Thunbergia Grandiflora (Skyflower, Bengal Clock Vine)

We're back with our morning walking exercise. While I focus on the walking and stretching part of this early morning ritual, DH is more content in looking for nice-looking flowers and plants. And I'm not just referring to beautifully landscaped front yards and gardens. No. But also to plants growing in sidewalks, empty lots, or even drainage canals that strikes her curiosity.

In one of our morning walks in a nearby subdivision, DH and I chanced upon a vigorous healthy vine with beautiful flowers. The vine we saw covered much of the house owner's front fence as shown below.

The robust looking vine had these gorgeus flowers that have sky blue petals and a pale yellow throat. Here's a couple of flowers from the homeowner's vine.

Identifying the Thunbergia Grandiflora

Instantly, we decided that we just had to have this vine growing in our garden. But first I had to know what it was. After looking around the internet, I learned that this plant is called Thunbergia Grandiflora.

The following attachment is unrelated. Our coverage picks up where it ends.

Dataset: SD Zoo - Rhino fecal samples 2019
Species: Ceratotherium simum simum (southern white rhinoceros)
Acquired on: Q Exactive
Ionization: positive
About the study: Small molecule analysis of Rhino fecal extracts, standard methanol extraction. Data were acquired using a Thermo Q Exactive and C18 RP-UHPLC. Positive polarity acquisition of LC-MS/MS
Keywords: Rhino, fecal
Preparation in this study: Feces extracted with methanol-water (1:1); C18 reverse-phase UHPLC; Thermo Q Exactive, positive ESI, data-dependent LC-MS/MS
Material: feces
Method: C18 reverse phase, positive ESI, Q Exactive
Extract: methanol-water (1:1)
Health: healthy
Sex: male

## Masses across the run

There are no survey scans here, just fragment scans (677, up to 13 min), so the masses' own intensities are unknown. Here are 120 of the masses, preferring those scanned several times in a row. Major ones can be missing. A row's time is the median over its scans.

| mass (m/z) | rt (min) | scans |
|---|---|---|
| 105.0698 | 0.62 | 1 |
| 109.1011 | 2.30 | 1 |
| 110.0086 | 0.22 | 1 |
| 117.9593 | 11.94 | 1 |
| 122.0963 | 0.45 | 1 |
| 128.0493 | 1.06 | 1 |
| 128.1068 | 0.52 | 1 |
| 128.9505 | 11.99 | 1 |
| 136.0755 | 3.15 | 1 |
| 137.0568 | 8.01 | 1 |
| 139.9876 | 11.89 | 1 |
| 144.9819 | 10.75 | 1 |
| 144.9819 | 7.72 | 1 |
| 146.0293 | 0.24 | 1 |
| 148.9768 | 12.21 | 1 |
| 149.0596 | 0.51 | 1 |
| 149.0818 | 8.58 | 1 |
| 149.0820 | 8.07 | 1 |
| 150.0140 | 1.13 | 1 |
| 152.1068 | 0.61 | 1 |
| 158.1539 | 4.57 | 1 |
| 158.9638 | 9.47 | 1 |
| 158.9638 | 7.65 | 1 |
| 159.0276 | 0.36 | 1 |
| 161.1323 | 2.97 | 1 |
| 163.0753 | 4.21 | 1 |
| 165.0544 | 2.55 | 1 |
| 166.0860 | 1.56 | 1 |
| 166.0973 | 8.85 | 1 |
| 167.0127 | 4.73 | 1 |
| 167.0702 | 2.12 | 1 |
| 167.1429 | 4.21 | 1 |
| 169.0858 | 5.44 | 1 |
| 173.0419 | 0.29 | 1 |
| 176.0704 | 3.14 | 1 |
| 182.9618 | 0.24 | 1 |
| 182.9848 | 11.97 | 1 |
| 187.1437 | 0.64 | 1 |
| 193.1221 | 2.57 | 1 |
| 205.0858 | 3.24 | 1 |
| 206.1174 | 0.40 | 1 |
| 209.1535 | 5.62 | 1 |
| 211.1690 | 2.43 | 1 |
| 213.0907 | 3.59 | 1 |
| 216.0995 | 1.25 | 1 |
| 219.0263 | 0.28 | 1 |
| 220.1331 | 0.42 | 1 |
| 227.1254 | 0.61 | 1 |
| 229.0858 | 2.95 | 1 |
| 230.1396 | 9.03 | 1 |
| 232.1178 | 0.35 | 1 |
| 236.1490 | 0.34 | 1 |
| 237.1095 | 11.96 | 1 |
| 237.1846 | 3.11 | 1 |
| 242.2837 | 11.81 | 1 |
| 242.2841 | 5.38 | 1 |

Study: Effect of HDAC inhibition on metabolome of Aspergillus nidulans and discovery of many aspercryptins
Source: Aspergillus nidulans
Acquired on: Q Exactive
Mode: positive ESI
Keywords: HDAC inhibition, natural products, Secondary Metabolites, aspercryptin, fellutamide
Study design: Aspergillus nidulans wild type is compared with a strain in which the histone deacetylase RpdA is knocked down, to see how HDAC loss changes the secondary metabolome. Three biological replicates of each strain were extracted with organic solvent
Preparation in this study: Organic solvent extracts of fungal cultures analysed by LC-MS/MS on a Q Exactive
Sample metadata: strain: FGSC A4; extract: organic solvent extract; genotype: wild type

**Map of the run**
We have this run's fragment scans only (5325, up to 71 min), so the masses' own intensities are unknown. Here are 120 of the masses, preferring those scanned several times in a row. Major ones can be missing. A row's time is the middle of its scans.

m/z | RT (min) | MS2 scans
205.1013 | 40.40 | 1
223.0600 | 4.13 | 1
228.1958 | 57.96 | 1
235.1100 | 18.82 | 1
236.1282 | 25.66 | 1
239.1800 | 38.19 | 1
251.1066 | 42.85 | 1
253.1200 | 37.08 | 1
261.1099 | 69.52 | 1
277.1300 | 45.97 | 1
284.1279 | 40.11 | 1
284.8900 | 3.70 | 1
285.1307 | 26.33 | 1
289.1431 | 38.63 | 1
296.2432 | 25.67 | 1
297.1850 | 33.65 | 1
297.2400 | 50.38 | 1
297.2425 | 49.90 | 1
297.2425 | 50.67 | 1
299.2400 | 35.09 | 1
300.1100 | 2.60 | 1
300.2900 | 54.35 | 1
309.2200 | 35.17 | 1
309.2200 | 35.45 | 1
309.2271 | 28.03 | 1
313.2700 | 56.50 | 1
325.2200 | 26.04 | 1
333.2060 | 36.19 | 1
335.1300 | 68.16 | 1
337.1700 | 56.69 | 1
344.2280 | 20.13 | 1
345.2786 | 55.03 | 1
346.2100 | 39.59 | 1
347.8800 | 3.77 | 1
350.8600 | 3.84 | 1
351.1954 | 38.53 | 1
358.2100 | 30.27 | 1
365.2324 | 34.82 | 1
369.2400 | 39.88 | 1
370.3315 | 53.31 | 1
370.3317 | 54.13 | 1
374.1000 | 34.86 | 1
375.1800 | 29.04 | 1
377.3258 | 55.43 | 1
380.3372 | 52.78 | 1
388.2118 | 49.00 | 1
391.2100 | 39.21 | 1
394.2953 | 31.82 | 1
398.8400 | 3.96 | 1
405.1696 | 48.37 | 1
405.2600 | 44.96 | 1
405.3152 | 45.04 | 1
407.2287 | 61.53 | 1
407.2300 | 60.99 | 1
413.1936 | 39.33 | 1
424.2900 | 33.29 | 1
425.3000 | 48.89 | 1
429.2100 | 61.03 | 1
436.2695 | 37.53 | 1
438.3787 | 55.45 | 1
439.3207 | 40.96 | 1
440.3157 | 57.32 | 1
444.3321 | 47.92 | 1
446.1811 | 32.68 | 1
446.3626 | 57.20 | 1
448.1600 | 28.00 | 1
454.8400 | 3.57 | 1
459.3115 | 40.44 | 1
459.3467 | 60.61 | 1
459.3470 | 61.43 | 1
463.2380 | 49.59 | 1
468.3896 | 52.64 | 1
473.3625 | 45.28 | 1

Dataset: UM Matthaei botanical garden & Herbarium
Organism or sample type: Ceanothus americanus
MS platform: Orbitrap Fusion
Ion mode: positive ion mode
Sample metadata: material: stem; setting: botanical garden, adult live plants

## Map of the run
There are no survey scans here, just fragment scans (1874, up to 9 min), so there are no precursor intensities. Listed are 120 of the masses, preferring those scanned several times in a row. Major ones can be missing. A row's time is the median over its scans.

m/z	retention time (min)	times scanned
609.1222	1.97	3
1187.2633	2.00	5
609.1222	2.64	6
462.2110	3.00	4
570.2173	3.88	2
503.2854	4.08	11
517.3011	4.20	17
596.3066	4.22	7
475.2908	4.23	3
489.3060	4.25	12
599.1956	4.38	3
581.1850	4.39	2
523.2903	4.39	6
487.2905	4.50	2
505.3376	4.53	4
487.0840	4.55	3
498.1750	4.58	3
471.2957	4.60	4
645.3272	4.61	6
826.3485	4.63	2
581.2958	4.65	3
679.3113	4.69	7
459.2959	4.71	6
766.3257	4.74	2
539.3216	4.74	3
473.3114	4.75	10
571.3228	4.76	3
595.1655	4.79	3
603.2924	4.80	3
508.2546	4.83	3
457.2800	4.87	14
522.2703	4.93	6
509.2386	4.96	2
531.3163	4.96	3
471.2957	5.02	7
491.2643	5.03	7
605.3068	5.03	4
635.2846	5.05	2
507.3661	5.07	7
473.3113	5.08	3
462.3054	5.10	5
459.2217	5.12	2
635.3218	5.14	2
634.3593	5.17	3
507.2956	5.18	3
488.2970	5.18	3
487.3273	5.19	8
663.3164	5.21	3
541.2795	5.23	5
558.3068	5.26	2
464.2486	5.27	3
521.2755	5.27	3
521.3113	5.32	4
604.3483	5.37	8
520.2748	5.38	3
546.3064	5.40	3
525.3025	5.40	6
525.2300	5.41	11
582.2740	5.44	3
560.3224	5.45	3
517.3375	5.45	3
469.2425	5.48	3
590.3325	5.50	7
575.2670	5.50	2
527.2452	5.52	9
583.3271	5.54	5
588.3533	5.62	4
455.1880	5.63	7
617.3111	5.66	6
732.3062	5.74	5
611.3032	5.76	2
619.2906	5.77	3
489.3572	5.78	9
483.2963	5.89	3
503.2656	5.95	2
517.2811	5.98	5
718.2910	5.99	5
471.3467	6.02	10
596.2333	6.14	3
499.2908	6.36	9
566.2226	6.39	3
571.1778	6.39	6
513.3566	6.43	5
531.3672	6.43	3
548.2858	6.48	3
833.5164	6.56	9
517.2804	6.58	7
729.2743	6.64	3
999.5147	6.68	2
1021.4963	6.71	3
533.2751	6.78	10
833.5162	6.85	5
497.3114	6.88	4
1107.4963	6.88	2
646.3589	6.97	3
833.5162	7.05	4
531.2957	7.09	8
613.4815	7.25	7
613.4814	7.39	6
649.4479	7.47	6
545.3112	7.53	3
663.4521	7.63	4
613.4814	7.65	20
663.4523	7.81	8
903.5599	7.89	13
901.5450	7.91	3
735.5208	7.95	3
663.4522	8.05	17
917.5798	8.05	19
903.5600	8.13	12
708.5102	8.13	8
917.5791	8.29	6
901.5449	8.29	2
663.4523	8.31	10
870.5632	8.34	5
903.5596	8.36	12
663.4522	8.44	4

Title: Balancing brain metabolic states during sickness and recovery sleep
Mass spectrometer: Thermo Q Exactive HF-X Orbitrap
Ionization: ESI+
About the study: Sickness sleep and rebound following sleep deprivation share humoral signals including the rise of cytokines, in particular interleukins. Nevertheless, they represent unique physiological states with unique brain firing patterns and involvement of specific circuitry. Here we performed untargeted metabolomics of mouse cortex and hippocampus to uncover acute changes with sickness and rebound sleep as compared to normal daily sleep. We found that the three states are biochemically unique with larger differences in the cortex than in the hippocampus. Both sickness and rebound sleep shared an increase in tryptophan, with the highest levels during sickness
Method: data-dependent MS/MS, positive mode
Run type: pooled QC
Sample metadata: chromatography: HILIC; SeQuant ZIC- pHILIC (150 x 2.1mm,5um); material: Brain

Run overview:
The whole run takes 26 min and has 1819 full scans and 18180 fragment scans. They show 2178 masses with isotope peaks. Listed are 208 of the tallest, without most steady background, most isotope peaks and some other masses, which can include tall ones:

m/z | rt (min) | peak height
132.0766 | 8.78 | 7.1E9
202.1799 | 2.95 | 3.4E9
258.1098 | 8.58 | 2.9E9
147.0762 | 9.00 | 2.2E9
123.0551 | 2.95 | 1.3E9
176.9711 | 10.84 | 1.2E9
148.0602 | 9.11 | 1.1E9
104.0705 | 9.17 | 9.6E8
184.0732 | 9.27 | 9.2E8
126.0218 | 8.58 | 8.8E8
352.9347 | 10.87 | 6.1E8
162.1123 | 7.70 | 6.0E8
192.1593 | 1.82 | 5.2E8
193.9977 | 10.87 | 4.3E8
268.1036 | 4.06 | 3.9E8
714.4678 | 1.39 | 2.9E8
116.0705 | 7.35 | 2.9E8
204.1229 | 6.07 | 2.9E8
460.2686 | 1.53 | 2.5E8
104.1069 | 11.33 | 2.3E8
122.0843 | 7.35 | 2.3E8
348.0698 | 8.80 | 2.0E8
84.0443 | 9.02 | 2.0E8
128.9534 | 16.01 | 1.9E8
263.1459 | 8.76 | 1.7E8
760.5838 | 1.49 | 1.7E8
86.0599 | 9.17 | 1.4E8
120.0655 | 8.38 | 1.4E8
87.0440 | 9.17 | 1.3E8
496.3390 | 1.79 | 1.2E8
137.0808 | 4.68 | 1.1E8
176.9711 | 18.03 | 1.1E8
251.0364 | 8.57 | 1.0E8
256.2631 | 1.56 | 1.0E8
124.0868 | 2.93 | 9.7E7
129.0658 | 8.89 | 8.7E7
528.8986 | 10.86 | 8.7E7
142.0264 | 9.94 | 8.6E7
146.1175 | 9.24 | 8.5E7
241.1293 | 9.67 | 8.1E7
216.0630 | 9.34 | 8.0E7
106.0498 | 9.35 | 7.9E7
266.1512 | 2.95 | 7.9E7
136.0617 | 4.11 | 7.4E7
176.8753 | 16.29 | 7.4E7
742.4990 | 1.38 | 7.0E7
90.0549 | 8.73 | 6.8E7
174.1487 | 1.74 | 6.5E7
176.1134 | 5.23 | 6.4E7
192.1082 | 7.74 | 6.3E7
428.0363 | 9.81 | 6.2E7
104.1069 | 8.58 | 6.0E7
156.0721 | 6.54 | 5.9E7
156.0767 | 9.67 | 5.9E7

I also found out that there were 2 colors: lavender-blue (or sky blue) and white.

from coolexotics:

Thunbergia grandiflora is also known as Bengal trumpet, sky flower or Bengal clock vine. This vine is native to Southeastern Asia, and more precisely to India. It bears wide flowers that are generally sky-blue or lavender-blue. Some varieties (E.g. 'Alba') have pure white flowers.
This vine can be grown outdoors in frost-free areas. (USDA zones 10b-11) It is sometimes reported to be root-hardy to moderate frosts (24°F-28°F, -2°C to -5°C) but the foliage will be damaged by the slightiest frost.
Some varieties were selected, among which :

T. grandiflora 'Alba' - with pure white flowers
T. grandiflora 'Augusta Blue' - with sky-blue flowers

Note: This vine is considered as an invasive species in some tropical and subtropical areas, including the Hawaii islands (USA), some areas in Australia and Singapore.

I've seen this flower in the white color in our subdivision, and frankly, it doesn't attract my attention the way the lavender-blue type does.